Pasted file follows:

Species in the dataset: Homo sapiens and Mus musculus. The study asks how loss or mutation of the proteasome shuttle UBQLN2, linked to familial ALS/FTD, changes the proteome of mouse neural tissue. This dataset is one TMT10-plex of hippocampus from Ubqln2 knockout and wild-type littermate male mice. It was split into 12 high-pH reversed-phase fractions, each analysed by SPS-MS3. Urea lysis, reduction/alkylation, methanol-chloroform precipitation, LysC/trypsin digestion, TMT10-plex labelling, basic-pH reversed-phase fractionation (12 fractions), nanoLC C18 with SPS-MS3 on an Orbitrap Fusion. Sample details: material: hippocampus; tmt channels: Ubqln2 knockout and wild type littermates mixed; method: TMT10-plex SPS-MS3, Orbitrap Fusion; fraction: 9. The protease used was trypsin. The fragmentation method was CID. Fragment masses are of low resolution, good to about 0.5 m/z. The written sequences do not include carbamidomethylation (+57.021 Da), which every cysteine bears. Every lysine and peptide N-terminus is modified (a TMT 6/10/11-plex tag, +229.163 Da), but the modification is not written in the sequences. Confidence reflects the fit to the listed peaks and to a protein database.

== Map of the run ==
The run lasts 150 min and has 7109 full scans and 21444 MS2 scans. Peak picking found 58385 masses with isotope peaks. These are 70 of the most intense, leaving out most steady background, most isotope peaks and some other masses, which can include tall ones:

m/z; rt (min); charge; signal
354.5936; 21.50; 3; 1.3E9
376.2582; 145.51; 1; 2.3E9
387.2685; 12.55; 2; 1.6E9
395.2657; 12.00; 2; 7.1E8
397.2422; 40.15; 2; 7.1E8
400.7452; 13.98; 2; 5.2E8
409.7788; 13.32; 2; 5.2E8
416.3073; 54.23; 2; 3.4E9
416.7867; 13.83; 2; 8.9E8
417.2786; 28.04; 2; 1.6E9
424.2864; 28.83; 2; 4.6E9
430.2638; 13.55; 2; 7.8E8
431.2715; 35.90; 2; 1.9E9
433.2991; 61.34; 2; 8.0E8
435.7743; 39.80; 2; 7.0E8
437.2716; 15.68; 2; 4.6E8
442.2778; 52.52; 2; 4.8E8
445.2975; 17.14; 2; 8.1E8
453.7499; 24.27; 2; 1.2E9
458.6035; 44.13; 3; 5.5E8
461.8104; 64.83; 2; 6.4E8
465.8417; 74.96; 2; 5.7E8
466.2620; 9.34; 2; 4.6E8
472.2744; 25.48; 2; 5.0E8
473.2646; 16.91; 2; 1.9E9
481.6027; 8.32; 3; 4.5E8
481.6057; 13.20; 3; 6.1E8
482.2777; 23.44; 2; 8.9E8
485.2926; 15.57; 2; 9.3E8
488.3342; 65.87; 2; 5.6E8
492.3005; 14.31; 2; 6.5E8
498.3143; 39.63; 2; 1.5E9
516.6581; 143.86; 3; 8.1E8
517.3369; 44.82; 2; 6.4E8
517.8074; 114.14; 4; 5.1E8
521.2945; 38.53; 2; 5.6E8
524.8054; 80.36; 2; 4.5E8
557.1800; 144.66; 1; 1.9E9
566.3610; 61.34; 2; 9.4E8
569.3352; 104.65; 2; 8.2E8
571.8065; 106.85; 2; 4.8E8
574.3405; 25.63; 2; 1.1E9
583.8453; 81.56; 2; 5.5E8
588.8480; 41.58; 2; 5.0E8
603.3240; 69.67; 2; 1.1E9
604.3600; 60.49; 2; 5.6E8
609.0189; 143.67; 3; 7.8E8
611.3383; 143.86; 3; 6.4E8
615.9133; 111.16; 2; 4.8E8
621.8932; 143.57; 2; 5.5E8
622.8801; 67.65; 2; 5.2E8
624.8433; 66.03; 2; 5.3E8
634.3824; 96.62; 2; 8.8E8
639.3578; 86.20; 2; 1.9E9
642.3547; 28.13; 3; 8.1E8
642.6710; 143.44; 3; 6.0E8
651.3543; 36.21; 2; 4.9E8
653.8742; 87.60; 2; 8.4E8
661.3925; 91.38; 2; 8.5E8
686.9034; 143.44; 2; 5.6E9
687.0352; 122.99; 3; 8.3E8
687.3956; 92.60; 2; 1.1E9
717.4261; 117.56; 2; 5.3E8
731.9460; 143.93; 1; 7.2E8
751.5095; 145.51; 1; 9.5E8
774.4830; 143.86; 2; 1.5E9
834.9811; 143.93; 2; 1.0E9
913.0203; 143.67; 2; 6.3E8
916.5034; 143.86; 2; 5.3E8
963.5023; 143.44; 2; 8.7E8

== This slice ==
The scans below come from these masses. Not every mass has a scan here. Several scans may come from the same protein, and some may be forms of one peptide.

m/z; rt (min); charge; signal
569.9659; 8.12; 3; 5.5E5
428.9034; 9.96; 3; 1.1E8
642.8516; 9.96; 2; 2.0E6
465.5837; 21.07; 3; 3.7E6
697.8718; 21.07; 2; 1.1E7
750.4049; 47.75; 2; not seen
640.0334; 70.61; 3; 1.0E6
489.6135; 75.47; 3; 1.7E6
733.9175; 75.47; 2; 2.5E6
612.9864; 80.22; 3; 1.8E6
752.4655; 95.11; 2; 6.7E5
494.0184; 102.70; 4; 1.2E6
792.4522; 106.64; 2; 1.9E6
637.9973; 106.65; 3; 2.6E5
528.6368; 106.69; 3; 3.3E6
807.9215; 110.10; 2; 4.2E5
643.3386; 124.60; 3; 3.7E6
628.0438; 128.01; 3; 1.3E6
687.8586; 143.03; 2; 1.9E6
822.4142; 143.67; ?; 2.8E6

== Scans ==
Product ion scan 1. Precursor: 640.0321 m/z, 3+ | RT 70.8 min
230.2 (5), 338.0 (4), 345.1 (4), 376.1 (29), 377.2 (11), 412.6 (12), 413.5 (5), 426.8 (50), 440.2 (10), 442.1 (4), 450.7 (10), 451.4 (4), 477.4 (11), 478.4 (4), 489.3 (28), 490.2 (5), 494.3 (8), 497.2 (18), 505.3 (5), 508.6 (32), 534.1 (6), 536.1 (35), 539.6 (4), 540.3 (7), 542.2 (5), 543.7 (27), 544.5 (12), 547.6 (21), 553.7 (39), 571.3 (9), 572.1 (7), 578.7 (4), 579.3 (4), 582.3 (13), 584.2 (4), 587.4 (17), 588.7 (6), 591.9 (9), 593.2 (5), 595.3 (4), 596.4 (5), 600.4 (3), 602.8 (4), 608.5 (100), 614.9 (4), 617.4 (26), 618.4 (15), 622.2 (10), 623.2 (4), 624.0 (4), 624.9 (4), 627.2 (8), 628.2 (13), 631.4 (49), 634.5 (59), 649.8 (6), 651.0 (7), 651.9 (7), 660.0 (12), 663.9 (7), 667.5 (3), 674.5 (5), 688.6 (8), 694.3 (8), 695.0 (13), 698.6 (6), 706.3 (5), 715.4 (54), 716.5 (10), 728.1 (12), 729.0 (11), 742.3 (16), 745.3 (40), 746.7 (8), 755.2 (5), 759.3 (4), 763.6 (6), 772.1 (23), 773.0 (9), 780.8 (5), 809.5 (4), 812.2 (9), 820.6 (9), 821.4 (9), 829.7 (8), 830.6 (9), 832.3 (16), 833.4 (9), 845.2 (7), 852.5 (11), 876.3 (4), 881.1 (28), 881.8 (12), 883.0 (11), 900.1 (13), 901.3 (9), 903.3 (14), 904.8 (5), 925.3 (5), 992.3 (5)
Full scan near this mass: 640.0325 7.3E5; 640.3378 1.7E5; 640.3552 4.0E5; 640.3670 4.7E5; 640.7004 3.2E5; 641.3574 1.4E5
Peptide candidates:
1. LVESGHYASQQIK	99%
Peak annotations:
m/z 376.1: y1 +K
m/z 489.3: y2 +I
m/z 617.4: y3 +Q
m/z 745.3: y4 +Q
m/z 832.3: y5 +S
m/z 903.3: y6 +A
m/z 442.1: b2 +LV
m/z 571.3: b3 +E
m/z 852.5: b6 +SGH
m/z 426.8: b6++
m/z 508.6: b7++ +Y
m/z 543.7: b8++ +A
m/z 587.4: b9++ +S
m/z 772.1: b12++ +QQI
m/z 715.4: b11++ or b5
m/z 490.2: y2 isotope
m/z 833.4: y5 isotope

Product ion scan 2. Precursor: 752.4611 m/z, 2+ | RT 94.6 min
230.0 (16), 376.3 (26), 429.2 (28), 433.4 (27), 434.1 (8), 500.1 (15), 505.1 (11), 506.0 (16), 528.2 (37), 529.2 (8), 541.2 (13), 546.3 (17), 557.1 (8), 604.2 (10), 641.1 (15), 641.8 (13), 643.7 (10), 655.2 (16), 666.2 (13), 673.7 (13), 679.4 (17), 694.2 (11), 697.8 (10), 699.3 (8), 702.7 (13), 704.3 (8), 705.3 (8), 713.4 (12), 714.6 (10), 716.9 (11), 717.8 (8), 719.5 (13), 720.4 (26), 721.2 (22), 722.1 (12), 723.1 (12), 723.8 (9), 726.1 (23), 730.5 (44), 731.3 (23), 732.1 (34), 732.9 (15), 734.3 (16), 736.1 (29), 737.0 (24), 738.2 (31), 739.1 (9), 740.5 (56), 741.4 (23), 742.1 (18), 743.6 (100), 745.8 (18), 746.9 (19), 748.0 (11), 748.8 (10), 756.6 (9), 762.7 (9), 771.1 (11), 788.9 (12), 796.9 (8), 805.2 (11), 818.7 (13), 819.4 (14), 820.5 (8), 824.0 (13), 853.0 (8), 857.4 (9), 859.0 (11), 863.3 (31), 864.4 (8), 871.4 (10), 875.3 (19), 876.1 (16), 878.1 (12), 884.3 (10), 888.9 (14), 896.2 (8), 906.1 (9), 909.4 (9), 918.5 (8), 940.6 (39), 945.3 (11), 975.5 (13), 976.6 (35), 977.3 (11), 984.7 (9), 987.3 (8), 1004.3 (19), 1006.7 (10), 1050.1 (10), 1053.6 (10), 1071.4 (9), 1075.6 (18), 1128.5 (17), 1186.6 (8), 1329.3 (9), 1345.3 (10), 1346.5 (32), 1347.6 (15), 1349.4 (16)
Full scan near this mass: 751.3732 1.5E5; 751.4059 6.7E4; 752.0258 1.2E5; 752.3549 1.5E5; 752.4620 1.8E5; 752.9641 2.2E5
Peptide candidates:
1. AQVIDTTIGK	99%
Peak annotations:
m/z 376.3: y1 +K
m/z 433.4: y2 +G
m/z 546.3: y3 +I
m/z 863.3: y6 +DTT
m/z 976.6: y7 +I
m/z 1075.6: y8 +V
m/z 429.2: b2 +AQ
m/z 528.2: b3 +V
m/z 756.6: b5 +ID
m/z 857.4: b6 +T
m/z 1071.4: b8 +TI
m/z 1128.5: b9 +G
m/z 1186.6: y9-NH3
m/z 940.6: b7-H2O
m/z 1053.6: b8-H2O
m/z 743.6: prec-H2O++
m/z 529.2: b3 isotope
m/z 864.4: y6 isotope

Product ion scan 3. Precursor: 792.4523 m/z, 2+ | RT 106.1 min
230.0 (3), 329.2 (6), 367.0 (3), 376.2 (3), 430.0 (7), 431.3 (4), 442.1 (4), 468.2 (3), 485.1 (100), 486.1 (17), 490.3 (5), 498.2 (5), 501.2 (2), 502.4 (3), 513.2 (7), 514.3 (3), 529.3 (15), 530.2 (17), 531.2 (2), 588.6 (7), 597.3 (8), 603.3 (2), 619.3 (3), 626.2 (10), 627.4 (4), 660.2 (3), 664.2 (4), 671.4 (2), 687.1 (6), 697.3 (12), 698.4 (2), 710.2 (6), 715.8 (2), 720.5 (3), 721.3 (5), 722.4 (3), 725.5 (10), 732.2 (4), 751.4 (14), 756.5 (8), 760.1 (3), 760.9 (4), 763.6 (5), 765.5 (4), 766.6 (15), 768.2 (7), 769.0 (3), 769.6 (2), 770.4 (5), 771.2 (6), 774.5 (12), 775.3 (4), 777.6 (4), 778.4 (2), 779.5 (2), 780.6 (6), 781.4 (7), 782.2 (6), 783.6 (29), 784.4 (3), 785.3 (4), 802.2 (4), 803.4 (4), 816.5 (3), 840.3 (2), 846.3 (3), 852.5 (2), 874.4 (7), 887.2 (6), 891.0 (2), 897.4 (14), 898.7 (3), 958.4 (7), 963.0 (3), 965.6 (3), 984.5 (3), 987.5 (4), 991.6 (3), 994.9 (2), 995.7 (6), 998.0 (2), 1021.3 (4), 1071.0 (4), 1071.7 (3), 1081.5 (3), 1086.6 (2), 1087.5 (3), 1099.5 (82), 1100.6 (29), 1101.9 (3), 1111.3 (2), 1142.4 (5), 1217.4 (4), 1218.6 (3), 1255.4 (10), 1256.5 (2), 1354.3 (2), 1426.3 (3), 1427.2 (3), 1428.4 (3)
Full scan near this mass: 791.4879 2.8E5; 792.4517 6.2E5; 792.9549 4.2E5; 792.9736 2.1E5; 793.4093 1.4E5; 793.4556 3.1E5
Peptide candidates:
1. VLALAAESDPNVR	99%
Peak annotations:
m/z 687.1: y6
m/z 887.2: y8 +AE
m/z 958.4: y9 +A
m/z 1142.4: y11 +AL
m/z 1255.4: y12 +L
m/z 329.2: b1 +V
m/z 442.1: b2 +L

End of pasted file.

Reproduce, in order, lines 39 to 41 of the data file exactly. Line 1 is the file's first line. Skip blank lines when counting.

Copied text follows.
517.8074; 114.14; 4; 5.1E8
521.2945; 38.53; 2; 5.6E8
524.8054; 80.36; 2; 4.5E8